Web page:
Planet
Earth and Space

Exoplanet atmospheres

Practical Activity for 11-14 IOP RESOURCES

Students use diffraction gratings to observe the spectra from different sources and deduce how we can work out which chemicals are present in an exoplanet’s atmosphere.

Preperation and safety

Refer to CLEAPSS Laboratory Handbook 9.10.2 for Bunsen burner precautions. Warn students not to stare directly into the lamp.

Equipment

Each group of students will need:

  • Access to a filmant lamp and sodium lamp
  • Access to other light sources (eg a fluorescent lamp, LED torch, gas discharge tubes)
  • Bunsen flame
  • Diffraction grating or spectroscope
  • Sodium chloride – a few grains 
  • Marker Pen 

Procedure

Ask students to:

  1. Look at a filament lamp through the diffraction grating or spectroscope.
  2. Repeat with the other light sources.
  3. Look at the light coming from the Bunsen flame. Drop a few crystals of salt into the flame so that it turns orange.
  4. Watch you perform a demonstration of filament lamp shone onto a Bunsen flame and observe the shadow as sodium chloride is added to the flame.
  5. Watch you perform the same demonstration but with a sodium lamp in place of the filament lamp.

Discussion prompts

  • Are all the colours of the spectrum present??
  • Are any colours brighter than the rest?
  • For the demonstration, what causes the shadow?

Teaching notes

It is important that students can observe a number of light sources. You may wish to place several around the room and allow students to move around from one to another, recording their observations as they go. Alternatively, you could set up each source in turn at the front of the room so that all students can see the same source and spectrum at the same time.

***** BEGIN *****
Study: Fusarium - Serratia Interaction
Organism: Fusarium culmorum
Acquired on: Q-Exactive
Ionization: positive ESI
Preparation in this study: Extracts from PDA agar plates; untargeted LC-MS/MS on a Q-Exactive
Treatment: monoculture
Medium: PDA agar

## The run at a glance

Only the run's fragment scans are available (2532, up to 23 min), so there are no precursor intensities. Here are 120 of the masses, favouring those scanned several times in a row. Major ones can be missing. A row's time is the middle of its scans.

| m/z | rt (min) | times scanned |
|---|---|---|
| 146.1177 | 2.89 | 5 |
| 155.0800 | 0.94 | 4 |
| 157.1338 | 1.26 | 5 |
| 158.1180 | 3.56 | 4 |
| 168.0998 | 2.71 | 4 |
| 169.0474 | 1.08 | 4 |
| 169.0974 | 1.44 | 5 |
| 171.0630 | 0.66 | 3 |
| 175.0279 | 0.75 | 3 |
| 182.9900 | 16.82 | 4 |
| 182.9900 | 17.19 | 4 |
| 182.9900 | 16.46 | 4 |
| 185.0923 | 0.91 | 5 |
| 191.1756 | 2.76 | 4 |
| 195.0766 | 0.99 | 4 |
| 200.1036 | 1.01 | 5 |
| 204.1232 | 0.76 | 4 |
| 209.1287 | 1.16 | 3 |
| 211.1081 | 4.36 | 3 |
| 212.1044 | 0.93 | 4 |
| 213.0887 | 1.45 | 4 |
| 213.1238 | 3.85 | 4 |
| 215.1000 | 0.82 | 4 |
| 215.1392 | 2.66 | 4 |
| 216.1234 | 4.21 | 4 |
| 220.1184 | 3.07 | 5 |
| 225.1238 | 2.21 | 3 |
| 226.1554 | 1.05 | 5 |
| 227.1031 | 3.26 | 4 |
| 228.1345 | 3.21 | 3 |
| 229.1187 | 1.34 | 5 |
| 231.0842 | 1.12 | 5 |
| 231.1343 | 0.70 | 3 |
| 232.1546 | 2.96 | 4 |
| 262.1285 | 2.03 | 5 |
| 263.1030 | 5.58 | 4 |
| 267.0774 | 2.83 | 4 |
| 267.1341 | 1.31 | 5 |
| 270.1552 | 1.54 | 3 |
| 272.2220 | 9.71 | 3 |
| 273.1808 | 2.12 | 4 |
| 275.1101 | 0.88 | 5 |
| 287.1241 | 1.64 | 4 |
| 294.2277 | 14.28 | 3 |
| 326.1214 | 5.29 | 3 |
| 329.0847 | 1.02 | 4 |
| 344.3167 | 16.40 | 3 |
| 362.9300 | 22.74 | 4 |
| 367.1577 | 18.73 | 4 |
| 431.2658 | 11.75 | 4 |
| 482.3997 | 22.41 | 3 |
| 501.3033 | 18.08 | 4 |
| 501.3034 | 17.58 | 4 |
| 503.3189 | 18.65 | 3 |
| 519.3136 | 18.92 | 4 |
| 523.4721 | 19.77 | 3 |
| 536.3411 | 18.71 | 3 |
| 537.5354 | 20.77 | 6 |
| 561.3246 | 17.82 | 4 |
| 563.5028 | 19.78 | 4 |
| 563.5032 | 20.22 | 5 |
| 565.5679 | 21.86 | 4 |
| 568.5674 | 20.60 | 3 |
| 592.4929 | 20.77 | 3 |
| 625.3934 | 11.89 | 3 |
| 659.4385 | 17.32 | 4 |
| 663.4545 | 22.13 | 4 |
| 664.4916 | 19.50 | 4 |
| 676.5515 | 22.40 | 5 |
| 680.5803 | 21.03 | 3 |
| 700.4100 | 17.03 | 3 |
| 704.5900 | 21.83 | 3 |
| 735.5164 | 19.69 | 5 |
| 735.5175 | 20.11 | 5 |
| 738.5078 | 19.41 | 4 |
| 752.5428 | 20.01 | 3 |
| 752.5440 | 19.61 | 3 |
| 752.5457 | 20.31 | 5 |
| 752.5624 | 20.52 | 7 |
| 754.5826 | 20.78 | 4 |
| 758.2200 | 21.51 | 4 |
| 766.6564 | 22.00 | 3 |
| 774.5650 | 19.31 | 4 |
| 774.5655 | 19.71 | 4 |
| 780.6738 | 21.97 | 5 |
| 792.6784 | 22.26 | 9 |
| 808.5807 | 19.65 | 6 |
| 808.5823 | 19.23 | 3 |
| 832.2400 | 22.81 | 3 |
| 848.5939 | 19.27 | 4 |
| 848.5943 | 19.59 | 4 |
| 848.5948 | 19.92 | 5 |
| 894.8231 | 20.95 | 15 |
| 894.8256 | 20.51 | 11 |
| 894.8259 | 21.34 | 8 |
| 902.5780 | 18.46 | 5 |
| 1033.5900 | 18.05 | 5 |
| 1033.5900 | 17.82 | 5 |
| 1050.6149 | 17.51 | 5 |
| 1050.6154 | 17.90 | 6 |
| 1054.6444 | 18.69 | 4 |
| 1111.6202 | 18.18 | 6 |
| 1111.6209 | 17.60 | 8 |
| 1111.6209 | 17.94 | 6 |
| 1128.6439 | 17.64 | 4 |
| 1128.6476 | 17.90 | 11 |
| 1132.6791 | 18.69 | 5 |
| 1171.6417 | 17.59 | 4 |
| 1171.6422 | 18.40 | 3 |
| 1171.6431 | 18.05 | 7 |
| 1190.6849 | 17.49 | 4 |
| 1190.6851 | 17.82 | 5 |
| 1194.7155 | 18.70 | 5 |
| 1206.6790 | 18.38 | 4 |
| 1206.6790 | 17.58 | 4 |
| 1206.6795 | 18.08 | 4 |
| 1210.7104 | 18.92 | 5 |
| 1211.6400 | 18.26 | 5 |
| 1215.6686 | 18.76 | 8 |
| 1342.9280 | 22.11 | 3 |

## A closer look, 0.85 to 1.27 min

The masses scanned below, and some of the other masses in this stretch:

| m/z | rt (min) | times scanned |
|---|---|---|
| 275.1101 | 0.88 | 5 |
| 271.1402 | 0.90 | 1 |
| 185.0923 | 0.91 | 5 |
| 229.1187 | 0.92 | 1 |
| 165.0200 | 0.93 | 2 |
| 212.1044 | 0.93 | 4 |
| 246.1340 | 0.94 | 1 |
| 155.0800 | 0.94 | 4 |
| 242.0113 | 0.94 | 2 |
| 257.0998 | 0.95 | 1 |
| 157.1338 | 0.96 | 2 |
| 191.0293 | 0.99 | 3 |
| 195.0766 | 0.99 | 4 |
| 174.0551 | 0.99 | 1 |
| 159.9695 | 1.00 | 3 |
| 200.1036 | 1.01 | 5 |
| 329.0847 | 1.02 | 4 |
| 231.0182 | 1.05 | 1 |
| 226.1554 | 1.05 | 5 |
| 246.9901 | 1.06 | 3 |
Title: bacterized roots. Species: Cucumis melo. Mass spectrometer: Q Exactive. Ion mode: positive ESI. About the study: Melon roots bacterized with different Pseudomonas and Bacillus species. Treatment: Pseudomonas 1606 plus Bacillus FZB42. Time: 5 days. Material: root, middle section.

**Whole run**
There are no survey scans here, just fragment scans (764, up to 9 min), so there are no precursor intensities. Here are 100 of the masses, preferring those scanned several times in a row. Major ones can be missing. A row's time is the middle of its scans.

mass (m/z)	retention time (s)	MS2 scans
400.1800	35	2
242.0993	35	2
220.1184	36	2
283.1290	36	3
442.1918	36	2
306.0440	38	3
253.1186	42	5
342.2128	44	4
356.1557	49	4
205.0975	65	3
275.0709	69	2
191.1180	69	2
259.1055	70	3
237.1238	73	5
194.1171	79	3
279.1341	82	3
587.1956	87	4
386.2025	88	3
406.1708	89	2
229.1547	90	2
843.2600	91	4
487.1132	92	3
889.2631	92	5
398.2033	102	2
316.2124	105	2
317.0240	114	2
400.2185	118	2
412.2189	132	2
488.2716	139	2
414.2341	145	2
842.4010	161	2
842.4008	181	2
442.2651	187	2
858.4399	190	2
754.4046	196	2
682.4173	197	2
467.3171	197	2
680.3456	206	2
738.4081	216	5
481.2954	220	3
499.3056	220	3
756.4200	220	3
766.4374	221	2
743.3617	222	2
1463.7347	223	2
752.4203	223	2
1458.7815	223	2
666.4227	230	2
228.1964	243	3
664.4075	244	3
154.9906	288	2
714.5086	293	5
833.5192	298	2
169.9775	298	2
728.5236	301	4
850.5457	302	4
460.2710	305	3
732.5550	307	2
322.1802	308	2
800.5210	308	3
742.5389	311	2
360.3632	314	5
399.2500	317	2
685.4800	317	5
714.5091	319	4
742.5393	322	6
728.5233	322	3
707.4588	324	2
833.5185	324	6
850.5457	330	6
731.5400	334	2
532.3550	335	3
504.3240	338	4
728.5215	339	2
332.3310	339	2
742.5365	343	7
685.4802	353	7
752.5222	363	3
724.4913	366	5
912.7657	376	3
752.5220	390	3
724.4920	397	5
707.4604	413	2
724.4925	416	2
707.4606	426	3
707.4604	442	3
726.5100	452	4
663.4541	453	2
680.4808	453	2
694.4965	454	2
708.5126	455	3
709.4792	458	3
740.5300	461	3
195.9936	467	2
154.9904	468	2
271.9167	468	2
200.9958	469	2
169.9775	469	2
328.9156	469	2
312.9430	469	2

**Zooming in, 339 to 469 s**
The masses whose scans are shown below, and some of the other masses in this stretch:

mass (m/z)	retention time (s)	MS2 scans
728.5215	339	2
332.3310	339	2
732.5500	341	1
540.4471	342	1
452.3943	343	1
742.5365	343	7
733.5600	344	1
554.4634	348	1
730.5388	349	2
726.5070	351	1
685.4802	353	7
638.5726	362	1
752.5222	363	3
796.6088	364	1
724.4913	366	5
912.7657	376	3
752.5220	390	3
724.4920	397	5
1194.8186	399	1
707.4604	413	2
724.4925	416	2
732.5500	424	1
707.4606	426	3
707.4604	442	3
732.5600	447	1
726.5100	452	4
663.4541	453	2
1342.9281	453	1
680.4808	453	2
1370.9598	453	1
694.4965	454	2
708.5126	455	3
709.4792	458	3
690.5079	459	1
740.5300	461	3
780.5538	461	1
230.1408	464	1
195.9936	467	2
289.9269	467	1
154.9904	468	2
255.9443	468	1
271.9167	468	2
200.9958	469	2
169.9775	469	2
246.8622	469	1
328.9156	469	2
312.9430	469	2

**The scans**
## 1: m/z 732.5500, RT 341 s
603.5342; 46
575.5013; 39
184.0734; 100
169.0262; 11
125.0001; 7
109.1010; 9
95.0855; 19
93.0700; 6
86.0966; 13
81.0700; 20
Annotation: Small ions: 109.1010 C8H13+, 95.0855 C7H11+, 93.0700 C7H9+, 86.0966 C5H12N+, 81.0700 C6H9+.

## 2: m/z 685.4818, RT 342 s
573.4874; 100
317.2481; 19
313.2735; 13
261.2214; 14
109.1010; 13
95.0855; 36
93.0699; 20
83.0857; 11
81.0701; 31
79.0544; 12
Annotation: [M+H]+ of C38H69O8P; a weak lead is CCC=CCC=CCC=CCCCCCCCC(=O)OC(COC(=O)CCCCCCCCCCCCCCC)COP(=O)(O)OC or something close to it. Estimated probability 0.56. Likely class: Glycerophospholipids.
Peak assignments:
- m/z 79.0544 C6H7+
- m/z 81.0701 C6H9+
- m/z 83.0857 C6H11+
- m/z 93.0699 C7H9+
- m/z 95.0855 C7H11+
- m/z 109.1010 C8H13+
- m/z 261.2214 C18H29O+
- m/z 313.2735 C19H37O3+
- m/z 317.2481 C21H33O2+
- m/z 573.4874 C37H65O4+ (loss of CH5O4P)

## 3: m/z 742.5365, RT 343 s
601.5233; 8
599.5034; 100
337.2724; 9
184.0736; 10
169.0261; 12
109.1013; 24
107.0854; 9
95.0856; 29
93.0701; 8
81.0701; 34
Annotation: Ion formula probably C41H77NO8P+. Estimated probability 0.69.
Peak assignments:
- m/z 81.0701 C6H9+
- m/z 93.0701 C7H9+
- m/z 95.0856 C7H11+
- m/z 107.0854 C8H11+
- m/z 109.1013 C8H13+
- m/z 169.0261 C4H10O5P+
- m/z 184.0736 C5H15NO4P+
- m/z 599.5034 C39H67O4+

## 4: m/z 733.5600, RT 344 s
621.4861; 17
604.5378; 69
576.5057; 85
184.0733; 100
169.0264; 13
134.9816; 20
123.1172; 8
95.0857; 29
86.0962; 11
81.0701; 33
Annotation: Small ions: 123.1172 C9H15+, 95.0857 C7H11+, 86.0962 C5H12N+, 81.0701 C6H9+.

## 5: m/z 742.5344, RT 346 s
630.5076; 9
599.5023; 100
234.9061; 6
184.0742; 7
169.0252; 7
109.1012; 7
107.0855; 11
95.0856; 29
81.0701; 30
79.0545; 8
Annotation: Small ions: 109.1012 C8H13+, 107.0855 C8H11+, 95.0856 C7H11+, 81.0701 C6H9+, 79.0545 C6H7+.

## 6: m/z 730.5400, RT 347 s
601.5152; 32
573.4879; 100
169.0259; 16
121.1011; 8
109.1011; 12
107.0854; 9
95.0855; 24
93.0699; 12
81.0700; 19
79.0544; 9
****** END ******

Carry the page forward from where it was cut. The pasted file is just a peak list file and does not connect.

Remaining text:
Some students may find it difficult to observe a spectrum. If you have provided handheld spectroscopes show them how they can change the width of the slit to let more or less light in. If they are using unmounted diffraction gratings they should hold the diffraction grating close to one eye and look directly at the source. Then, by looking to one side, they should see a spectrum. It may help to use card or paper to cover most of the grating, leaving a small slit uncovered.

The demonstration introduces the idea of absorption of light. Students will be familiar with the idea of how shadows are formed, but they may not think of this as the absorption of light. They may never have thought about whether a gas can absorb light.

Learning outcome

Explain how a spectrum can tell us about the elements present in an planet’s atmosphere.

Download the resources

The resource below includes teacher notes, a student worksheet and instructions. 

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